Approaching Veteran’s Day and wrapping up my class’ visit to World War I, I realized I had not used a single poem by Wilfred Owen. This surprised me, in part, because I use a number of the war poets in my class. They, to me, capture not only the complex dilemmas facing soldiers and any nation thinking of war, but they are skilled at conveying forceful images. Any student can imagine the situation.
I highly recommend this Dover book for a class set and a week of reading and analysis. It is very inexpensive and offers a lot of poetry and social studies fodder.
I also want to send teachers to this site: The War Poetry Website. Although I have not dug around much, the information on this poem alone is quite extensive. The author of the site is responsible for the notes you will find at the end of the poem, except his version has the footnote numbers in the poem (I took them out for cleanliness). You will also find several readings of the poem, including one by Kenneth Brannagh. All good stuff.
I find that World War I resonates with students like no other war. Our Revolutionary War and World War II have so many images fed to them from the media that it is difficult to break hold and ground them in the reality of war; they only see Redcoats and Nazis (often in the same war in their minds). While machine guns and gas are not unfamiliar to students, their use is less familiar in this context. More important, WWI photos and writing is still about boys and men. It is personal, without being infamous.
Dulce et Decorum Est
Bent double, like old beggars under sacks,
Knock-kneed, coughing like hags, we cursed through sludge,
Till on the haunting flares we turned our backs
And towards our distant rest began to trudge.
Men marched asleep. Many had lost their boots
But limped on, blood-shod. All went lame; all blind;
Drunk with fatigue; deaf even to the hoots
Of tired, outstripped Five-Nines that dropped behind.
Gas! Gas! Quick, boys! – An ecstasy of fumbling,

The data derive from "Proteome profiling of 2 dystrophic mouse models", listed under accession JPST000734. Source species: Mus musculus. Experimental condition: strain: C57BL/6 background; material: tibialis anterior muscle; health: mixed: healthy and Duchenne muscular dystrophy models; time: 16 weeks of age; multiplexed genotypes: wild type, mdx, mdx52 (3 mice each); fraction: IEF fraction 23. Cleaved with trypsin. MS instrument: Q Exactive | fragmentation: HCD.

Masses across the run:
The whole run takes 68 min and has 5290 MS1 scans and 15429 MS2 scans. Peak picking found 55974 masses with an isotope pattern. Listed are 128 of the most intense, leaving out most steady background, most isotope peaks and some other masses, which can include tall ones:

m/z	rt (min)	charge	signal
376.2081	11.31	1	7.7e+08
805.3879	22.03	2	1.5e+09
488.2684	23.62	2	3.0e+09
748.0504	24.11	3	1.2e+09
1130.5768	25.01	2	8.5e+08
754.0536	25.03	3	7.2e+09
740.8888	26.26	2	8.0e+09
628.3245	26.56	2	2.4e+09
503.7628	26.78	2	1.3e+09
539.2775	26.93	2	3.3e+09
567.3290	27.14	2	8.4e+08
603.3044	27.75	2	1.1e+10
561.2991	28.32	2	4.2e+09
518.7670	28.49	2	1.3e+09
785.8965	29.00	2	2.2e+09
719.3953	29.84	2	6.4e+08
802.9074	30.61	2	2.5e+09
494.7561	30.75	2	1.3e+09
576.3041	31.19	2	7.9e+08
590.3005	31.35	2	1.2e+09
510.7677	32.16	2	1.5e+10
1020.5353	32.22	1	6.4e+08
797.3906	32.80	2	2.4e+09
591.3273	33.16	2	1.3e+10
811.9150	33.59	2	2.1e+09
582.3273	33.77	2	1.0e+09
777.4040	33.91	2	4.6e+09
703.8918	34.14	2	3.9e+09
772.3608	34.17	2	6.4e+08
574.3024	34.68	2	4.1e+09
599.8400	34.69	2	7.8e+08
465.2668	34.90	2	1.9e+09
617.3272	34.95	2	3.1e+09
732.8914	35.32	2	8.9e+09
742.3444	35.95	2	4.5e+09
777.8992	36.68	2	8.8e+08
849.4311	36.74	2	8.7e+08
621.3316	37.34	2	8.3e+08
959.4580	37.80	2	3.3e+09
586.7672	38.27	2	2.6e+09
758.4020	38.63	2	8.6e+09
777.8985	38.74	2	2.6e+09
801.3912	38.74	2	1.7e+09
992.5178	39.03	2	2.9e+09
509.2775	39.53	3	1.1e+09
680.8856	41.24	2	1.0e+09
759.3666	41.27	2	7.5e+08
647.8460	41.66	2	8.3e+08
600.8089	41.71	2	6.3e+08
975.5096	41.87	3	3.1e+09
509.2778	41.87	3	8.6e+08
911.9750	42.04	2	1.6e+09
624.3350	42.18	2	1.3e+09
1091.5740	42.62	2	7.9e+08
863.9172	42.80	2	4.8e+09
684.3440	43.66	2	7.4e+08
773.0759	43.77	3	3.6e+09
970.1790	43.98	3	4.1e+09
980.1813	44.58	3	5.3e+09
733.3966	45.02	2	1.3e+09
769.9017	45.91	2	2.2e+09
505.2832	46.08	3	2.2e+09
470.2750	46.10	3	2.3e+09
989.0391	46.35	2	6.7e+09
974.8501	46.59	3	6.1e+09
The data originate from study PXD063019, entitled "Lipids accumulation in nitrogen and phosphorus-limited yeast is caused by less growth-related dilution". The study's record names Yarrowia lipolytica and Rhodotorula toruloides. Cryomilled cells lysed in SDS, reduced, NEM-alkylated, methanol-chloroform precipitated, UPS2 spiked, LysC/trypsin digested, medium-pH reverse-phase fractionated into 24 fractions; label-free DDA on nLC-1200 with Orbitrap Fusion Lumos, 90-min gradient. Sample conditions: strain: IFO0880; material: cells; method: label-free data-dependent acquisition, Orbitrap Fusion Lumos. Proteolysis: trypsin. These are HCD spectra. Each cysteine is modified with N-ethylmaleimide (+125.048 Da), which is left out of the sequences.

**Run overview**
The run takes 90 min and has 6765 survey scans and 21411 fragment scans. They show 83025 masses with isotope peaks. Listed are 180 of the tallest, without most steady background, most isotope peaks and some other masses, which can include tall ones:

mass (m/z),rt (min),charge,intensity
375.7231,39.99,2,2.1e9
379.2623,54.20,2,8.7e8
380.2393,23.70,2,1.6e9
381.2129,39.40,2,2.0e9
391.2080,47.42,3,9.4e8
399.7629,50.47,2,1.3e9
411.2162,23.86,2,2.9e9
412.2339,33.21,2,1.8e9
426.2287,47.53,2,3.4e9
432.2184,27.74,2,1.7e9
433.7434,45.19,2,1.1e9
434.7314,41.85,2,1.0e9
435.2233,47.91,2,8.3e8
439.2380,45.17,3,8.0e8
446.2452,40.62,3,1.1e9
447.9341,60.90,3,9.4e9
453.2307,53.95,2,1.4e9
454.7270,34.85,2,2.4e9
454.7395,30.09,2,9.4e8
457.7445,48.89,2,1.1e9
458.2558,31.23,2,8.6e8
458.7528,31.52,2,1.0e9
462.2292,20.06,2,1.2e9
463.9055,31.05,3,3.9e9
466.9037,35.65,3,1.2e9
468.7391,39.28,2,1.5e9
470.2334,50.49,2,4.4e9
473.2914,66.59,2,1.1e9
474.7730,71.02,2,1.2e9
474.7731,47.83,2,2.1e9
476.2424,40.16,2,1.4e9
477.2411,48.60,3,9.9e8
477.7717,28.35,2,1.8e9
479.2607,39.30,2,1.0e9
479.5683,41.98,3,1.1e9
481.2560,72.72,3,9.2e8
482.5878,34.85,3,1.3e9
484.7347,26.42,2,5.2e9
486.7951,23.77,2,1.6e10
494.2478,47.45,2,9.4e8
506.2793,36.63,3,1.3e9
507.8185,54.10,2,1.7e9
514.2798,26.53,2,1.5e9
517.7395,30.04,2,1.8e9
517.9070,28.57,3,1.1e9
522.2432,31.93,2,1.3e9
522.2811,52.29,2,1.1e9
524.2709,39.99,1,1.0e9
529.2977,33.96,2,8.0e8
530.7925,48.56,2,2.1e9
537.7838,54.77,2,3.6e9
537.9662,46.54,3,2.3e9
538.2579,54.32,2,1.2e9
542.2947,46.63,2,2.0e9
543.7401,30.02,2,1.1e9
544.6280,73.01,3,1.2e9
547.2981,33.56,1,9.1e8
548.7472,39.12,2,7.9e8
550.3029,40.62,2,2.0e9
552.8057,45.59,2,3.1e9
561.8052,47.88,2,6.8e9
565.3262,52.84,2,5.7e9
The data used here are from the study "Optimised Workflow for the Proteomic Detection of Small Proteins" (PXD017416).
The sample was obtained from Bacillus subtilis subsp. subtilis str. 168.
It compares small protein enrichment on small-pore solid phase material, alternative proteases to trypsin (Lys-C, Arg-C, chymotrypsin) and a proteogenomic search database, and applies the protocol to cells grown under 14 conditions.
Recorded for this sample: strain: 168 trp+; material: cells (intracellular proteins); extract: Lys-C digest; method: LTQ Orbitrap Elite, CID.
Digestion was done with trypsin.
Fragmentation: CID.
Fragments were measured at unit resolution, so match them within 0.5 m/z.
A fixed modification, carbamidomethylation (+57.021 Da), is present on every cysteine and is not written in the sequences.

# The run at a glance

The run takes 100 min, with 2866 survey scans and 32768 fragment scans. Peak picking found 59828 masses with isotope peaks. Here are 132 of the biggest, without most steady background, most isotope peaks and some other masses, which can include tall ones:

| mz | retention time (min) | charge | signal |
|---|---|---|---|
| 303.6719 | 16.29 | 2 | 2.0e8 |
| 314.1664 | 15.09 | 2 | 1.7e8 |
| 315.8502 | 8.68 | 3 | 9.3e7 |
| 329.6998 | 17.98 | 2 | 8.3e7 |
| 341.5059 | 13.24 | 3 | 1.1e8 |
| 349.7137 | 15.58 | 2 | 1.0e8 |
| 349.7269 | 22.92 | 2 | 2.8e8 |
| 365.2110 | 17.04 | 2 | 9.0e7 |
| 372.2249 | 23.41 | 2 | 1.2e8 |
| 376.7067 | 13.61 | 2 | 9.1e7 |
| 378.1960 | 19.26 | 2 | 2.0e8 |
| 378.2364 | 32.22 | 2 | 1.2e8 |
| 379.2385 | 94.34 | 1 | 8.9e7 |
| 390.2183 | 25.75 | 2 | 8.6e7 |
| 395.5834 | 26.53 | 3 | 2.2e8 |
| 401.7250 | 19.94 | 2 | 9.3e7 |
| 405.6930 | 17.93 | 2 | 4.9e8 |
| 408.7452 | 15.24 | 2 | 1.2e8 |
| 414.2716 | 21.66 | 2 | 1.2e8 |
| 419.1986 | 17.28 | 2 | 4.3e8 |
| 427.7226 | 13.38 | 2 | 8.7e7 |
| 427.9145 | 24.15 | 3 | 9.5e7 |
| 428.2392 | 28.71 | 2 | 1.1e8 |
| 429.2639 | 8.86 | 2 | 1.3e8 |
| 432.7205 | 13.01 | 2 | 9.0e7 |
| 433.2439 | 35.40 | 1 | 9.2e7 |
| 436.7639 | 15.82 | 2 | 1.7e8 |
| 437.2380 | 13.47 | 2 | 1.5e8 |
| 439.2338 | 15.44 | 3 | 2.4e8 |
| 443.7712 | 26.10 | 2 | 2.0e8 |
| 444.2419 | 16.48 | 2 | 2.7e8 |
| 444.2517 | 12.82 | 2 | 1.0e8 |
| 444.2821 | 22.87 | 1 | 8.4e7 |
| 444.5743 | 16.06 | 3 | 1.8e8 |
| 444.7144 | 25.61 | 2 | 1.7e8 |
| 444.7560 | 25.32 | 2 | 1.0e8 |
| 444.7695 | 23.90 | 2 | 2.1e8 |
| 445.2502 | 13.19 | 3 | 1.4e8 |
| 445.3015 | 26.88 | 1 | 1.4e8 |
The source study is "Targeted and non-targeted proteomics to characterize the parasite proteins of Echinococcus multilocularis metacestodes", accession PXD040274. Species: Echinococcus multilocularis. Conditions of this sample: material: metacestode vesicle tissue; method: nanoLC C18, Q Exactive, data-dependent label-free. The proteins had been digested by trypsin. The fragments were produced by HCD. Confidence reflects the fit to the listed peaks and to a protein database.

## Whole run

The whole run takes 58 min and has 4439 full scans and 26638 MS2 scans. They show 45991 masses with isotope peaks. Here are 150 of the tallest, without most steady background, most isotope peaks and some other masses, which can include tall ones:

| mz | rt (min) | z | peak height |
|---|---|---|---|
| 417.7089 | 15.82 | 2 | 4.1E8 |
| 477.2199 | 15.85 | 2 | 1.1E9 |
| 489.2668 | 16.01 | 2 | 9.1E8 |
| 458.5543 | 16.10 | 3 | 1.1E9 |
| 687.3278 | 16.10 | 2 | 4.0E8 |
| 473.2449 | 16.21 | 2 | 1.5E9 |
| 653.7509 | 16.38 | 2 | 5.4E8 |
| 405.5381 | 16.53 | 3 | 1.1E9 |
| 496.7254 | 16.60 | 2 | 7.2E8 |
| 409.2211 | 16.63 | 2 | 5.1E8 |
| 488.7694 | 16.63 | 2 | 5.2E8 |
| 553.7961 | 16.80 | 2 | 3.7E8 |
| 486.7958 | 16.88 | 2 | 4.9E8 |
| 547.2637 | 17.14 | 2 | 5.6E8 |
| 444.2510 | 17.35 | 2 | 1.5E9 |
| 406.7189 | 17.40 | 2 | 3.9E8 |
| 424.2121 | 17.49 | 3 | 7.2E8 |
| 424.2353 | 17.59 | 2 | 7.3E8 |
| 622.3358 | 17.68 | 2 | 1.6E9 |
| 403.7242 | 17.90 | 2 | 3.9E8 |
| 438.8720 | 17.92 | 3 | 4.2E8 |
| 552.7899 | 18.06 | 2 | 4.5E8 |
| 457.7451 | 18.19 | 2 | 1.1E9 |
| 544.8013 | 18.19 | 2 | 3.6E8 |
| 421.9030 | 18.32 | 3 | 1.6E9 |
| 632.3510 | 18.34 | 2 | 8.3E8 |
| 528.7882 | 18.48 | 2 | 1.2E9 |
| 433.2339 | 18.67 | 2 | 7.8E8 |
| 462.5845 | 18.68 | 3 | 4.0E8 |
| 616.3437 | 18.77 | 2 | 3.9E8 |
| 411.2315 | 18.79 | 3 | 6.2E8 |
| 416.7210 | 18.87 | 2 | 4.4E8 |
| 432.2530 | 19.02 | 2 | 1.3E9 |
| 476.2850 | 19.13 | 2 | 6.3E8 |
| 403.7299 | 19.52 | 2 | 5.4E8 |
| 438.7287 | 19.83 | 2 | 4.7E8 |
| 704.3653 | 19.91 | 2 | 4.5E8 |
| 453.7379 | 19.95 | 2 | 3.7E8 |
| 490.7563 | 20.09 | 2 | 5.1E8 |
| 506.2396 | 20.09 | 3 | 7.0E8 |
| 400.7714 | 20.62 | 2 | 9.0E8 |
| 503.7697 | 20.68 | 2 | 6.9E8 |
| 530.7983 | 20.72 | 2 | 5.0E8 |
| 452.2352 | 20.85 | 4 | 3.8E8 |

Fitting the clumsy helmet just in time;
But someone still was yelling out and stumbling,
And flound’ring like a man in fire or lime . . .
Dim, through the misty panes and thick green light,
As under a green sea, I saw him drowning.
In all my dreams, before my helpless sight,
He plunges at me, guttering, choking, drowning.
If in some smothering dreams you too could pace
Behind the wagon that we flung him in,
And watch the white eyes writhing in his face,
His hanging face, like a devil’s sick of sin;
If you could hear, at every jolt, the blood
Come gargling from the froth-corrupted lungs,
Obscene as cancer, bitter as the cud
Of vile, incurable sores on innocent tongues,
My friend, you would not tell with such high zest
To children ardent for some desperate glory,
The old Lie; Dulce et Decorum est
Pro patria mori.
Notes on Dulce et Decorum Est
1. DULCE ET DECORUM EST – the first words of a Latin saying (taken from an ode by Horace). The words were widely understood and often quoted at the start of the First World War. They mean “It is sweet and right.” The full saying ends the poem: Dulce et decorum est pro patria mori – it is sweet and right to die for your country. In other words, it is a wonderful and great honour to fight and die for your country.
2. Flares – rockets which were sent up to burn with a brilliant glare to light up men and other targets in the area between the front lines (See illustration, page 118 of Out in the Dark.)
3. Distant rest – a camp away from the front line where exhausted soldiers might rest for a few days, or longer
4. Hoots – the noise made by the shells rushing through the air
5. Outstripped – outpaced, the soldiers have struggled beyond the reach of these shells which are now falling behind them as they struggle away from the scene of battle
6. Five-Nines – 5.9 calibre explosive shells
7. Gas! – poison gas. From the symptoms it would appear to be chlorine or phosgene gas. The filling of the lungs with fluid had the same effects as when a person drowned
8. Helmets – the early name for gas masks
9. Lime – a white chalky substance which can burn live tissue
10. Panes – the glass in the eyepieces of the gas masks
11. Guttering – Owen probably meant flickering out like a candle or gurgling like water draining down a gutter, referring to the sounds in the throat of the choking man, or it might be a sound partly like stuttering and partly like gurgling
12. Cud – normally the regurgitated grass that cows chew usually green and bubbling. Here a similar looking material was issuing from the soldier’s mouth
13. High zest – idealistic enthusiasm, keenly believing in the rightness of the idea
14. ardent – keen
15. Dulce et decorum est pro patria mori – see note 1 above. The pronunciation of Dulce is DULKAY. The letter C in Latin was pronounced like the C in “car”. The word is often given an Italian pronunciation pronouncing the C like the C in cello, but this is wrong. Try checking this out in a Latin dictionary. – David Roberts.